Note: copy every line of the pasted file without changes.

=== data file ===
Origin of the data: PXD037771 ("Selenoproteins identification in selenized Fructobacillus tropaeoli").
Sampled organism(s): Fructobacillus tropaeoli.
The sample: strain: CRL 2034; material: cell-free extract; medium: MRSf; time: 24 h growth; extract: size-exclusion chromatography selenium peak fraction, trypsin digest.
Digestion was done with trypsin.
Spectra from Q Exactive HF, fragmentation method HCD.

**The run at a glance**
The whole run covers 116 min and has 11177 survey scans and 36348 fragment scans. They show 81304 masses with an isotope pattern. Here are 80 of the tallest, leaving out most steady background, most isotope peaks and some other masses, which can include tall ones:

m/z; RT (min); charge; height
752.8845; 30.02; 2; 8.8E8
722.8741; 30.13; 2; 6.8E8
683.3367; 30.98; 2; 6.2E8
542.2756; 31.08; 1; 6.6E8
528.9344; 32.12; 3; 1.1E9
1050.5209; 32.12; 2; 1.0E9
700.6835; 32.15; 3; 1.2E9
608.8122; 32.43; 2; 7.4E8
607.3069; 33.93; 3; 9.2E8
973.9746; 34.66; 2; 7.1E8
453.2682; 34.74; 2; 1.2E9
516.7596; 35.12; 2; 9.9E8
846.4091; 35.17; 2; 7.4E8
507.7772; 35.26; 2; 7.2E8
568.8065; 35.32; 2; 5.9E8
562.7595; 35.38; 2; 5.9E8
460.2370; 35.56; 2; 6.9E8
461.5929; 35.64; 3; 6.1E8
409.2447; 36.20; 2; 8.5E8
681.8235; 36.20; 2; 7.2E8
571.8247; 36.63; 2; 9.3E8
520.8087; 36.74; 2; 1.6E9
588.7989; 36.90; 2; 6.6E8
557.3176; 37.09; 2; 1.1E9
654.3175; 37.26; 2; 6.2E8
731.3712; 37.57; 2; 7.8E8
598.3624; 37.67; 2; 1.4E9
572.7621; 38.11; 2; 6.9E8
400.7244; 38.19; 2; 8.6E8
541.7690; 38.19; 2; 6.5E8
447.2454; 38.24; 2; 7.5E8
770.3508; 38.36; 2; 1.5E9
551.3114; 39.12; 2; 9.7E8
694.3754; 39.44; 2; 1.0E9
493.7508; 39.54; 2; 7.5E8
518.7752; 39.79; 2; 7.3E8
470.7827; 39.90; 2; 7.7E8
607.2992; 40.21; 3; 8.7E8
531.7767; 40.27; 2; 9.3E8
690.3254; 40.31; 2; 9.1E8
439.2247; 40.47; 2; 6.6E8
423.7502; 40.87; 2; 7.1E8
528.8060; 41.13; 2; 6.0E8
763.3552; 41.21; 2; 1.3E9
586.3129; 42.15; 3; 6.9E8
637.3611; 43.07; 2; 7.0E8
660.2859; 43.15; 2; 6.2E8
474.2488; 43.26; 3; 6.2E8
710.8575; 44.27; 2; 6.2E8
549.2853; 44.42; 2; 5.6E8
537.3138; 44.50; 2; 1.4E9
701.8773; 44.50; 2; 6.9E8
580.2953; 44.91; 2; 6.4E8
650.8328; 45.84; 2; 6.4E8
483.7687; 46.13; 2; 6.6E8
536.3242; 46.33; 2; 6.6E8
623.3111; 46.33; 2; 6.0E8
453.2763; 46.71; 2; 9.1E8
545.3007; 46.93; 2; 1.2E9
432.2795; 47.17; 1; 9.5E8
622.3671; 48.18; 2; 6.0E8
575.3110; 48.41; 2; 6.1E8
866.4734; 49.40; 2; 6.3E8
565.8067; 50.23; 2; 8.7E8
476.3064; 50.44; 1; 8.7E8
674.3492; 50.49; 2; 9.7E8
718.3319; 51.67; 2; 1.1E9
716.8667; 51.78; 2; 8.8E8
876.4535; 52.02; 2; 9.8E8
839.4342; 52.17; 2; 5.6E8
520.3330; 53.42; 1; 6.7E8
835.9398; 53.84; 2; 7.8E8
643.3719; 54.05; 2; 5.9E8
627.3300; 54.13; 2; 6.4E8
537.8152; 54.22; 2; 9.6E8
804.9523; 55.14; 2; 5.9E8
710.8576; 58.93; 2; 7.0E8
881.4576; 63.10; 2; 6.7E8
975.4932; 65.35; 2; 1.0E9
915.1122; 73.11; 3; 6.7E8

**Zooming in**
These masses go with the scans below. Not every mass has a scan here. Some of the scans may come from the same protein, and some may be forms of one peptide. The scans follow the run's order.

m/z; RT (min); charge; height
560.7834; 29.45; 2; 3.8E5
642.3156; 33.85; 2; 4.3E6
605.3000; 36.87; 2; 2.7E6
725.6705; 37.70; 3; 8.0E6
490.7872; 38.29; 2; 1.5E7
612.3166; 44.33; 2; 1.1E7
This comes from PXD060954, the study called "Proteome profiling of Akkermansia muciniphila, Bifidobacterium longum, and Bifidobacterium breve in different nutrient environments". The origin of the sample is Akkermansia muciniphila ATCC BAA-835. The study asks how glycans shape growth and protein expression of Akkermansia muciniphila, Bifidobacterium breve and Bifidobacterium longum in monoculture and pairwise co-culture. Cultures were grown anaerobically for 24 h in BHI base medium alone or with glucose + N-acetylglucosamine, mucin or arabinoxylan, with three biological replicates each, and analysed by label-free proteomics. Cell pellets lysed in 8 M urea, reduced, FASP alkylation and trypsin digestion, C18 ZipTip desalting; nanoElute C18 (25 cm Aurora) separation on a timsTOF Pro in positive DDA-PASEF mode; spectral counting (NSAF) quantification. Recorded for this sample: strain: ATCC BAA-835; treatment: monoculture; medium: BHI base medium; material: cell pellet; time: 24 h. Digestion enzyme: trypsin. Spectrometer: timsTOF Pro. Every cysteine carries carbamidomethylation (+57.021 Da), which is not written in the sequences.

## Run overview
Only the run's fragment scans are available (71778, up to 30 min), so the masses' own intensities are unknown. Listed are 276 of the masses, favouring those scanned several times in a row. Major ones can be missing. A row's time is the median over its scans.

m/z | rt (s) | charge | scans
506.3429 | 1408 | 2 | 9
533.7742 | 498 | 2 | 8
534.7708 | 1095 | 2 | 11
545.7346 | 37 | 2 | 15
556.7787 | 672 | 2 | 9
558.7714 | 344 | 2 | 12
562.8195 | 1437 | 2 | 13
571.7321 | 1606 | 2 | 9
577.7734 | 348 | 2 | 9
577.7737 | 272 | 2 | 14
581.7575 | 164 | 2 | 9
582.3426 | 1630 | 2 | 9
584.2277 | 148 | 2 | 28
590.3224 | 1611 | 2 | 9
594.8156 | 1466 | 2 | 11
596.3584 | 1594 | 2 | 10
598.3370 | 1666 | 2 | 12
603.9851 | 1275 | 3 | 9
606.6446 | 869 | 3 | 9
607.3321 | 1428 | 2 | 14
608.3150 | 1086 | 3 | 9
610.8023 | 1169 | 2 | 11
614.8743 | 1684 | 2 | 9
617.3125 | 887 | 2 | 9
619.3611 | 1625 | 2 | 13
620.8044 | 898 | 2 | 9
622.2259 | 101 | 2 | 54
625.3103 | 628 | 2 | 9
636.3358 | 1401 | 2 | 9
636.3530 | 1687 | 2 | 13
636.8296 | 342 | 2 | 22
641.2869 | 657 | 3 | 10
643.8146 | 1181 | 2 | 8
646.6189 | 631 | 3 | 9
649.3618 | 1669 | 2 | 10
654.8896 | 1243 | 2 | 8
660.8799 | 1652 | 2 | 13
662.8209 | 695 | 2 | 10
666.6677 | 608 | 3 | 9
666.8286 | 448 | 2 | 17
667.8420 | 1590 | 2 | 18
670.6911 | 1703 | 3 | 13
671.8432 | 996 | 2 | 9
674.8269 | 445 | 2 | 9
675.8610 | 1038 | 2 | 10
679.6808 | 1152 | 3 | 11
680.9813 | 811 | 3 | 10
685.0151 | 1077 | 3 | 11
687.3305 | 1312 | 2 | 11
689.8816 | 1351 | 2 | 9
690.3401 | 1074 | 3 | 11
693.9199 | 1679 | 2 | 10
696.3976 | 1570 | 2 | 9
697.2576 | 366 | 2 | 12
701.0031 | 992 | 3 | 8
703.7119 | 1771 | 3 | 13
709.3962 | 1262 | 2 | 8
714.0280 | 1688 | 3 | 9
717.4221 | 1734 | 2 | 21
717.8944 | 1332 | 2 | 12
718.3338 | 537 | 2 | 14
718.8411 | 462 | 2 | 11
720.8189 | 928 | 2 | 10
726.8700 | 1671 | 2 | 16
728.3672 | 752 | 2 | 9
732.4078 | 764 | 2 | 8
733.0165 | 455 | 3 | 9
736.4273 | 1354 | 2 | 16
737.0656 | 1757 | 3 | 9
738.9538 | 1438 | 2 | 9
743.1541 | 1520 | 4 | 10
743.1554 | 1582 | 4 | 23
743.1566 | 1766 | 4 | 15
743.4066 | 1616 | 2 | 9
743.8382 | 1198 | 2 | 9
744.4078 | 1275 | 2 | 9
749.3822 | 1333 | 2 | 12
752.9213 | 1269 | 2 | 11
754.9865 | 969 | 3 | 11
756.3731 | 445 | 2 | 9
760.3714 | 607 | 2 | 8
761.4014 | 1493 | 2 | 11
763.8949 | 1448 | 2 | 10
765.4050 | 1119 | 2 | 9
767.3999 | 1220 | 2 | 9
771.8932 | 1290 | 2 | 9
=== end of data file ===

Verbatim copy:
Origin of the data: PXD037771 ("Selenoproteins identification in selenized Fructobacillus tropaeoli").
Sampled organism(s): Fructobacillus tropaeoli.
The sample: strain: CRL 2034; material: cell-free extract; medium: MRSf; time: 24 h growth; extract: size-exclusion chromatography selenium peak fraction, trypsin digest.
Digestion was done with trypsin.
Spectra from Q Exactive HF, fragmentation method HCD.

**The run at a glance**
The whole run covers 116 min and has 11177 survey scans and 36348 fragment scans. They show 81304 masses with an isotope pattern. Here are 80 of the tallest, leaving out most steady background, most isotope peaks and some other masses, which can include tall ones:

m/z; RT (min); charge; height
752.8845; 30.02; 2; 8.8E8
722.8741; 30.13; 2; 6.8E8
683.3367; 30.98; 2; 6.2E8
542.2756; 31.08; 1; 6.6E8
528.9344; 32.12; 3; 1.1E9
1050.5209; 32.12; 2; 1.0E9
700.6835; 32.15; 3; 1.2E9
608.8122; 32.43; 2; 7.4E8
607.3069; 33.93; 3; 9.2E8
973.9746; 34.66; 2; 7.1E8
453.2682; 34.74; 2; 1.2E9
516.7596; 35.12; 2; 9.9E8
846.4091; 35.17; 2; 7.4E8
507.7772; 35.26; 2; 7.2E8
568.8065; 35.32; 2; 5.9E8
562.7595; 35.38; 2; 5.9E8
460.2370; 35.56; 2; 6.9E8
461.5929; 35.64; 3; 6.1E8
409.2447; 36.20; 2; 8.5E8
681.8235; 36.20; 2; 7.2E8
571.8247; 36.63; 2; 9.3E8
520.8087; 36.74; 2; 1.6E9
588.7989; 36.90; 2; 6.6E8
557.3176; 37.09; 2; 1.1E9
654.3175; 37.26; 2; 6.2E8
731.3712; 37.57; 2; 7.8E8
598.3624; 37.67; 2; 1.4E9
572.7621; 38.11; 2; 6.9E8
400.7244; 38.19; 2; 8.6E8
541.7690; 38.19; 2; 6.5E8
447.2454; 38.24; 2; 7.5E8
770.3508; 38.36; 2; 1.5E9
551.3114; 39.12; 2; 9.7E8
694.3754; 39.44; 2; 1.0E9
493.7508; 39.54; 2; 7.5E8
518.7752; 39.79; 2; 7.3E8
470.7827; 39.90; 2; 7.7E8
607.2992; 40.21; 3; 8.7E8
531.7767; 40.27; 2; 9.3E8
690.3254; 40.31; 2; 9.1E8
439.2247; 40.47; 2; 6.6E8
423.7502; 40.87; 2; 7.1E8
528.8060; 41.13; 2; 6.0E8
763.3552; 41.21; 2; 1.3E9
586.3129; 42.15; 3; 6.9E8
637.3611; 43.07; 2; 7.0E8
660.2859; 43.15; 2; 6.2E8
474.2488; 43.26; 3; 6.2E8
710.8575; 44.27; 2; 6.2E8
549.2853; 44.42; 2; 5.6E8
537.3138; 44.50; 2; 1.4E9
701.8773; 44.50; 2; 6.9E8
580.2953; 44.91; 2; 6.4E8
650.8328; 45.84; 2; 6.4E8
483.7687; 46.13; 2; 6.6E8
536.3242; 46.33; 2; 6.6E8
623.3111; 46.33; 2; 6.0E8
453.2763; 46.71; 2; 9.1E8
545.3007; 46.93; 2; 1.2E9
432.2795; 47.17; 1; 9.5E8
622.3671; 48.18; 2; 6.0E8
575.3110; 48.41; 2; 6.1E8
866.4734; 49.40; 2; 6.3E8
565.8067; 50.23; 2; 8.7E8
476.3064; 50.44; 1; 8.7E8
674.3492; 50.49; 2; 9.7E8
718.3319; 51.67; 2; 1.1E9
716.8667; 51.78; 2; 8.8E8
876.4535; 52.02; 2; 9.8E8
839.4342; 52.17; 2; 5.6E8
520.3330; 53.42; 1; 6.7E8
835.9398; 53.84; 2; 7.8E8
643.3719; 54.05; 2; 5.9E8
627.3300; 54.13; 2; 6.4E8
537.8152; 54.22; 2; 9.6E8
804.9523; 55.14; 2; 5.9E8
710.8576; 58.93; 2; 7.0E8
881.4576; 63.10; 2; 6.7E8
975.4932; 65.35; 2; 1.0E9
915.1122; 73.11; 3; 6.7E8

**Zooming in**
These masses go with the scans below. Not every mass has a scan here. Some of the scans may come from the same protein, and some may be forms of one peptide. The scans follow the run's order.

m/z; RT (min); charge; height
560.7834; 29.45; 2; 3.8E5
642.3156; 33.85; 2; 4.3E6
605.3000; 36.87; 2; 2.7E6
725.6705; 37.70; 3; 8.0E6
490.7872; 38.29; 2; 1.5E7
612.3166; 44.33; 2; 1.1E7
This comes from PXD060954, the study called "Proteome profiling of Akkermansia muciniphila, Bifidobacterium longum, and Bifidobacterium breve in different nutrient environments". The origin of the sample is Akkermansia muciniphila ATCC BAA-835. The study asks how glycans shape growth and protein expression of Akkermansia muciniphila, Bifidobacterium breve and Bifidobacterium longum in monoculture and pairwise co-culture. Cultures were grown anaerobically for 24 h in BHI base medium alone or with glucose + N-acetylglucosamine, mucin or arabinoxylan, with three biological replicates each, and analysed by label-free proteomics. Cell pellets lysed in 8 M urea, reduced, FASP alkylation and trypsin digestion, C18 ZipTip desalting; nanoElute C18 (25 cm Aurora) separation on a timsTOF Pro in positive DDA-PASEF mode; spectral counting (NSAF) quantification. Recorded for this sample: strain: ATCC BAA-835; treatment: monoculture; medium: BHI base medium; material: cell pellet; time: 24 h. Digestion enzyme: trypsin. Spectrometer: timsTOF Pro. Every cysteine carries carbamidomethylation (+57.021 Da), which is not written in the sequences.

## Run overview
Only the run's fragment scans are available (71778, up to 30 min), so the masses' own intensities are unknown. Listed are 276 of the masses, favouring those scanned several times in a row. Major ones can be missing. A row's time is the median over its scans.

m/z | rt (s) | charge | scans
506.3429 | 1408 | 2 | 9
533.7742 | 498 | 2 | 8
534.7708 | 1095 | 2 | 11
545.7346 | 37 | 2 | 15
556.7787 | 672 | 2 | 9
558.7714 | 344 | 2 | 12
562.8195 | 1437 | 2 | 13
571.7321 | 1606 | 2 | 9
577.7734 | 348 | 2 | 9
577.7737 | 272 | 2 | 14
581.7575 | 164 | 2 | 9
582.3426 | 1630 | 2 | 9
584.2277 | 148 | 2 | 28
590.3224 | 1611 | 2 | 9
594.8156 | 1466 | 2 | 11
596.3584 | 1594 | 2 | 10
598.3370 | 1666 | 2 | 12
603.9851 | 1275 | 3 | 9
606.6446 | 869 | 3 | 9
607.3321 | 1428 | 2 | 14
608.3150 | 1086 | 3 | 9
610.8023 | 1169 | 2 | 11
614.8743 | 1684 | 2 | 9
617.3125 | 887 | 2 | 9
619.3611 | 1625 | 2 | 13
620.8044 | 898 | 2 | 9
622.2259 | 101 | 2 | 54
625.3103 | 628 | 2 | 9
636.3358 | 1401 | 2 | 9
636.3530 | 1687 | 2 | 13
636.8296 | 342 | 2 | 22
641.2869 | 657 | 3 | 10
643.8146 | 1181 | 2 | 8
646.6189 | 631 | 3 | 9
649.3618 | 1669 | 2 | 10
654.8896 | 1243 | 2 | 8
660.8799 | 1652 | 2 | 13
662.8209 | 695 | 2 | 10
666.6677 | 608 | 3 | 9
666.8286 | 448 | 2 | 17
667.8420 | 1590 | 2 | 18
670.6911 | 1703 | 3 | 13
671.8432 | 996 | 2 | 9
674.8269 | 445 | 2 | 9
675.8610 | 1038 | 2 | 10
679.6808 | 1152 | 3 | 11
680.9813 | 811 | 3 | 10
685.0151 | 1077 | 3 | 11
687.3305 | 1312 | 2 | 11
689.8816 | 1351 | 2 | 9
690.3401 | 1074 | 3 | 11
693.9199 | 1679 | 2 | 10
696.3976 | 1570 | 2 | 9
697.2576 | 366 | 2 | 12
701.0031 | 992 | 3 | 8
703.7119 | 1771 | 3 | 13
709.3962 | 1262 | 2 | 8
714.0280 | 1688 | 3 | 9
717.4221 | 1734 | 2 | 21
717.8944 | 1332 | 2 | 12
718.3338 | 537 | 2 | 14
718.8411 | 462 | 2 | 11
720.8189 | 928 | 2 | 10
726.8700 | 1671 | 2 | 16
728.3672 | 752 | 2 | 9
732.4078 | 764 | 2 | 8
733.0165 | 455 | 3 | 9
736.4273 | 1354 | 2 | 16
737.0656 | 1757 | 3 | 9
738.9538 | 1438 | 2 | 9
743.1541 | 1520 | 4 | 10
743.1554 | 1582 | 4 | 23
743.1566 | 1766 | 4 | 15
743.4066 | 1616 | 2 | 9
743.8382 | 1198 | 2 | 9
744.4078 | 1275 | 2 | 9
749.3822 | 1333 | 2 | 12
752.9213 | 1269 | 2 | 11
754.9865 | 969 | 3 | 11
756.3731 | 445 | 2 | 9
760.3714 | 607 | 2 | 8
761.4014 | 1493 | 2 | 11
763.8949 | 1448 | 2 | 10
765.4050 | 1119 | 2 | 9
767.3999 | 1220 | 2 | 9
771.8932 | 1290 | 2 | 9